ridiculous to call it elitism when someone does get to see it because either
            a) they have worked to get access or b) they have proven to a friend with
            access that they will enter in a responsible manner.

            As much as we'd like to say that we don't judge if someone makes a mistake,
            there are plenty who do and end up harassing an individual because of a
            mistake. This happens even to birders of Mike San Miguel's caliber, so it
            ends up becoming a damned if you do damned if you don't situation. People
            will be pissed that they chased a bird that might have been misided or, as in
            this case, they will be pissed that it wasn't reported.

            Another reason not to post is because of sensitive habitat. As much as
            we'd like to think that we are all conservationists and won't destroy the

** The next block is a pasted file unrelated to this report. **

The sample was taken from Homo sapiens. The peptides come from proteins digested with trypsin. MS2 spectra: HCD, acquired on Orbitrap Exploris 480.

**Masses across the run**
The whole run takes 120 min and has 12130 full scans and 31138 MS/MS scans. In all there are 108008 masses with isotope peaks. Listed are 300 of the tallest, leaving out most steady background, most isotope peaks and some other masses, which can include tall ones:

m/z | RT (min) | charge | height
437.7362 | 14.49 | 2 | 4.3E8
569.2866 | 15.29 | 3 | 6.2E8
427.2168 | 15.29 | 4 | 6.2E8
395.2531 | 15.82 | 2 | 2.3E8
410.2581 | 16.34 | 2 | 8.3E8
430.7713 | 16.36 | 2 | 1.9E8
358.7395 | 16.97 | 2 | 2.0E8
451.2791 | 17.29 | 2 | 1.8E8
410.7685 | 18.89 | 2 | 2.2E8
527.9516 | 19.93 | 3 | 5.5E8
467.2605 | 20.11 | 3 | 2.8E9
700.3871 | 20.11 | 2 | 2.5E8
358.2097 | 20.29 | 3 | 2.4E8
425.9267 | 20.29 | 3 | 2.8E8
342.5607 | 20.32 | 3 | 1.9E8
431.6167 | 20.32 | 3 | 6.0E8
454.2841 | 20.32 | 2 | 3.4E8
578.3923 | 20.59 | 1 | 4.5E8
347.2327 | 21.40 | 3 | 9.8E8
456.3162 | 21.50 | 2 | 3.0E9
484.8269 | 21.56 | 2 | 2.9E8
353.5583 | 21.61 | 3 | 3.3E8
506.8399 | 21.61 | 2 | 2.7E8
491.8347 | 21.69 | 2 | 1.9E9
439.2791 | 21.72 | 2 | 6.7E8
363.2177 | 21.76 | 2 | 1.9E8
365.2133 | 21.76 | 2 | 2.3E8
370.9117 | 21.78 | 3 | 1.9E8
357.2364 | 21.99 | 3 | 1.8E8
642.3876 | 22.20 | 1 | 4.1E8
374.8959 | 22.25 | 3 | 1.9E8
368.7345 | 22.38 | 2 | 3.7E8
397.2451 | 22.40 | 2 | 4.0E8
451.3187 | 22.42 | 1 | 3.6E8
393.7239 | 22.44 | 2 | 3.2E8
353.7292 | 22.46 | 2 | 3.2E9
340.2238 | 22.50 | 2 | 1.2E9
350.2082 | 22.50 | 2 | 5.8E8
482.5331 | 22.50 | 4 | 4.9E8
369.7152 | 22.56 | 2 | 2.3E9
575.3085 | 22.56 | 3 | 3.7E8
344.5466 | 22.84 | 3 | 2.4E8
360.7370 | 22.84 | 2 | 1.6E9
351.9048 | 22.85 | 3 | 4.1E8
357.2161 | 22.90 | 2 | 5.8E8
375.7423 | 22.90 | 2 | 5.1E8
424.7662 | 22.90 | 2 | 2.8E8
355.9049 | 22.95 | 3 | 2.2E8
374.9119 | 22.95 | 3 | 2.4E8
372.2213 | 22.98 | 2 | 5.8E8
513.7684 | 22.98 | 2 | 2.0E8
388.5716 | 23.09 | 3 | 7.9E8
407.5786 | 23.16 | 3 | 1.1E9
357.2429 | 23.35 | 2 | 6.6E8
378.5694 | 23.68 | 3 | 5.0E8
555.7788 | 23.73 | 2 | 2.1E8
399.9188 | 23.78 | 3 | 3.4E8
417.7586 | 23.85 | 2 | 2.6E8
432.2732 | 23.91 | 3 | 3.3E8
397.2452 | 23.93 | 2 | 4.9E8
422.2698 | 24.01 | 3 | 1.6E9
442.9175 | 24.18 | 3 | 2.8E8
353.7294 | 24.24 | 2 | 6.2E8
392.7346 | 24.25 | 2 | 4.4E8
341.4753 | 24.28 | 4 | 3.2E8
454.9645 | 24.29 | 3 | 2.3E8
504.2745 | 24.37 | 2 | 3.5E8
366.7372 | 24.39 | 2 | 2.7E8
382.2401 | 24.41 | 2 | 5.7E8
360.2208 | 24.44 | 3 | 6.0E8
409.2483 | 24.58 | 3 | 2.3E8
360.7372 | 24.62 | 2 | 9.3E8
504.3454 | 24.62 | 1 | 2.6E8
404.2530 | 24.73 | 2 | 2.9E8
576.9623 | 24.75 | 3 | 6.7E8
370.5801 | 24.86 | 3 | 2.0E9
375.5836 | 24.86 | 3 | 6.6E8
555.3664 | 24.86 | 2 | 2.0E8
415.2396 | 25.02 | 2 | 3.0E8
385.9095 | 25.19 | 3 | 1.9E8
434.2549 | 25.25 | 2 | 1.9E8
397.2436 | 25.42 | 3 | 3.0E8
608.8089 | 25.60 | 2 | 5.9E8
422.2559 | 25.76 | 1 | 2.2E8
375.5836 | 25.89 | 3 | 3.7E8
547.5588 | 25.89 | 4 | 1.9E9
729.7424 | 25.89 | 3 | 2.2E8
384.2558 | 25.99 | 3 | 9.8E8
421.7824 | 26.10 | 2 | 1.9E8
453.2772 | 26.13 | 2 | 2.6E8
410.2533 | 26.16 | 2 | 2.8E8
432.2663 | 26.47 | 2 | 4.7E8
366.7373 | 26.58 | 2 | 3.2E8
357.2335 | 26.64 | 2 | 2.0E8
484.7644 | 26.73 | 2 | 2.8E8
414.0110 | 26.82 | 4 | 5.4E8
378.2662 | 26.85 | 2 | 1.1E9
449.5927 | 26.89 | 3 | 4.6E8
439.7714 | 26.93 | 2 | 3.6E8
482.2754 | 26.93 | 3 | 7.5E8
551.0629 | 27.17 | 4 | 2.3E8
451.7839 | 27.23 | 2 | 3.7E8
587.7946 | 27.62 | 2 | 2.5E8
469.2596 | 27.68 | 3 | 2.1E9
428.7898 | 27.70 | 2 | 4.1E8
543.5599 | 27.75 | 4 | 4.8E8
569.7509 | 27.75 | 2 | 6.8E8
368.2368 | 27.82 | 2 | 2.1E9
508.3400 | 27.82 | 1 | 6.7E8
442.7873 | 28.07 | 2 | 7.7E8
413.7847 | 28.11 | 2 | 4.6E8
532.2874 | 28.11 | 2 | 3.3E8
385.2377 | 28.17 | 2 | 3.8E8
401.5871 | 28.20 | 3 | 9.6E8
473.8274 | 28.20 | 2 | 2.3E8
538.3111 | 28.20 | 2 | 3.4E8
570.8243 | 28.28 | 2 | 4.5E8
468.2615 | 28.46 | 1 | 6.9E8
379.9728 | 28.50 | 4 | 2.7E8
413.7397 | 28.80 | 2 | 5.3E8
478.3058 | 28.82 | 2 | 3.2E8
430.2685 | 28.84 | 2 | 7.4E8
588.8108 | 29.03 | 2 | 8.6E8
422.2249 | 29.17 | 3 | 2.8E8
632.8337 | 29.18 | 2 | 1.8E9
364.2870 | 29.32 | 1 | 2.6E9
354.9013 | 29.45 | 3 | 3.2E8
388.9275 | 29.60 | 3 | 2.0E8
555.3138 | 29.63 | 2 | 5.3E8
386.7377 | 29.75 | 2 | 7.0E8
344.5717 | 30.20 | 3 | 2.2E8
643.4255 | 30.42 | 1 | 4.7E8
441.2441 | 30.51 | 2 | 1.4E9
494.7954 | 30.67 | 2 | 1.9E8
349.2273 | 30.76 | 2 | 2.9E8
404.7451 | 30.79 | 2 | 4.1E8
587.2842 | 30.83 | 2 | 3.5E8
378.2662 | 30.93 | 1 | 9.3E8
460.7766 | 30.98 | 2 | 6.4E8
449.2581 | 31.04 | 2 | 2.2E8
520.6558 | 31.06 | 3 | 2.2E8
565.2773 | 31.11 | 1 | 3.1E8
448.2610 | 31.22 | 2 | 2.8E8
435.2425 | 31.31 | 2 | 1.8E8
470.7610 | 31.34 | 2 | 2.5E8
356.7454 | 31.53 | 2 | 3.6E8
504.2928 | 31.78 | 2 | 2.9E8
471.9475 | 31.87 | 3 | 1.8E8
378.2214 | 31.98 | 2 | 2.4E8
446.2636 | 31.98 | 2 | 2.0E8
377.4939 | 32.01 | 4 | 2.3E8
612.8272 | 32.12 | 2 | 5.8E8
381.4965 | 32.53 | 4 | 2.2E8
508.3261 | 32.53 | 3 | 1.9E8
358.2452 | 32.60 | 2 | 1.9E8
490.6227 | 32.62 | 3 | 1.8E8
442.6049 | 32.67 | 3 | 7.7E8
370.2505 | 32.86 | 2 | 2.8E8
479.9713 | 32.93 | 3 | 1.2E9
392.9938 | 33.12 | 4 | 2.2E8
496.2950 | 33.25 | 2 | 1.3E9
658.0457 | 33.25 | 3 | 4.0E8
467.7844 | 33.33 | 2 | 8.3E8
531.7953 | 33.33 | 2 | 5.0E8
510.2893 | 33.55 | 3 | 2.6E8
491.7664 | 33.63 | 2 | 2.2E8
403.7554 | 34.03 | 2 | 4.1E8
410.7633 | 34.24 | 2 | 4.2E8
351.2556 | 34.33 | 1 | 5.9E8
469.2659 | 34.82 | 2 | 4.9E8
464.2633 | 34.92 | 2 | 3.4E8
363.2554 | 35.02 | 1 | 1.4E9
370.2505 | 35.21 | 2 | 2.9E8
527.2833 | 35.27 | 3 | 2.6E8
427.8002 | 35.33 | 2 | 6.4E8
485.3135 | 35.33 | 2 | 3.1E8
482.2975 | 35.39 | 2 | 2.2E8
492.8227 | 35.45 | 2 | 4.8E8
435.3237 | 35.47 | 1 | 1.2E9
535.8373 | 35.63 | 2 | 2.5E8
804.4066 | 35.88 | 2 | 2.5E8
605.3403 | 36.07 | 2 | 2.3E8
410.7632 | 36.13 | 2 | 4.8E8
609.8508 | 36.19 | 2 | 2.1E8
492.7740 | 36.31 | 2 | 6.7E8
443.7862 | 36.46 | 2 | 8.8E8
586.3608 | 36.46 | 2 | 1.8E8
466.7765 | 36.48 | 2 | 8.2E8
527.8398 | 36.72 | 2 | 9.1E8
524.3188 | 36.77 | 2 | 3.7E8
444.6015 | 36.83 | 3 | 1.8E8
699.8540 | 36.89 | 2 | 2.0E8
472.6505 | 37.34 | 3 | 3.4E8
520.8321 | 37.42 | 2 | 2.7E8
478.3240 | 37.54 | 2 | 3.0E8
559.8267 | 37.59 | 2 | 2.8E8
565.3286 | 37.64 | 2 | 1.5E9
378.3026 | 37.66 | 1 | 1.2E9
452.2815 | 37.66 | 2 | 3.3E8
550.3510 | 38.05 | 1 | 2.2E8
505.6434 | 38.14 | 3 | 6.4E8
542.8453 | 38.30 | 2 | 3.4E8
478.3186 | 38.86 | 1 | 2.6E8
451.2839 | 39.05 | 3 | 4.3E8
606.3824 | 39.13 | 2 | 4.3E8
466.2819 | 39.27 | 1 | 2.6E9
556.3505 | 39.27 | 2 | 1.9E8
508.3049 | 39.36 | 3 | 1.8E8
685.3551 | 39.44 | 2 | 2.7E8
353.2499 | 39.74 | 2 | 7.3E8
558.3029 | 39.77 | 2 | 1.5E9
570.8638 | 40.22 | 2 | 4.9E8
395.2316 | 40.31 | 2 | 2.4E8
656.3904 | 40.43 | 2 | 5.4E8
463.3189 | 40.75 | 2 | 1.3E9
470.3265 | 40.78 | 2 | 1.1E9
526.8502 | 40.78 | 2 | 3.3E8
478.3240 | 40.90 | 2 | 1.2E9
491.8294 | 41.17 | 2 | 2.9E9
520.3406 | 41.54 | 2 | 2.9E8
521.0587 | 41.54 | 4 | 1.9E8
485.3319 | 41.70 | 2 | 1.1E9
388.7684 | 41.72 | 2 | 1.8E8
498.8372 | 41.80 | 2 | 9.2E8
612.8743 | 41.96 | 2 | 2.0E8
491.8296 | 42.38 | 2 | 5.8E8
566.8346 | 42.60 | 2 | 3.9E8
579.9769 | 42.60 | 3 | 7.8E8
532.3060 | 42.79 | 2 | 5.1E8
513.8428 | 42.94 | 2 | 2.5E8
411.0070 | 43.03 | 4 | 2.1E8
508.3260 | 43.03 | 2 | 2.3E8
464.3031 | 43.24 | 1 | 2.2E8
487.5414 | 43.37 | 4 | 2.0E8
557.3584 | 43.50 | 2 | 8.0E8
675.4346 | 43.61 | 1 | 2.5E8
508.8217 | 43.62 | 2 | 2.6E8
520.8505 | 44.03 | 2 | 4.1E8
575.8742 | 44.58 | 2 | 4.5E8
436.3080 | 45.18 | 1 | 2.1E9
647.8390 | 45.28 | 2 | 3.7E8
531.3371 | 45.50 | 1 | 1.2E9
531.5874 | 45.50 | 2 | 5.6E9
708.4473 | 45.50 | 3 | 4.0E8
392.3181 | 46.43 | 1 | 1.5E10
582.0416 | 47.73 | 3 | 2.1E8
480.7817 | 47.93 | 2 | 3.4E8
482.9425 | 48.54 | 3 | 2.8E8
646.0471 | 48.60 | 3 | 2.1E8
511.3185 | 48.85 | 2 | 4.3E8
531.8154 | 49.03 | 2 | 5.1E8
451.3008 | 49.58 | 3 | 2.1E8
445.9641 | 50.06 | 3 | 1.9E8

habitat when chasing birds, it does happen. When a mega is found in a small
            area that suddenly gets 50 people, they are going to have an impact.
            Sometimes the bird and the habitat are more important than a few people
            getting to tick it off.

            As for those on this listserve it seems that all those who actively
            bird do report birds here when it is appropriate to do so. I have read plenty
            of reports from Mike San Miguel and others on the birds they have found, who
            may not report birds at times because of the above reasons. No one is
            obligated to post something here just because they read the messages
            (otherwise the majority of this listserve would have to be kicked off). People
            are gracious in their willingness to share information when appropriate,
            however, sometimes a person has to choose to not share that information with
            everyone. Good birding everyone.

            David Vander Pluym
            Ventura, Ca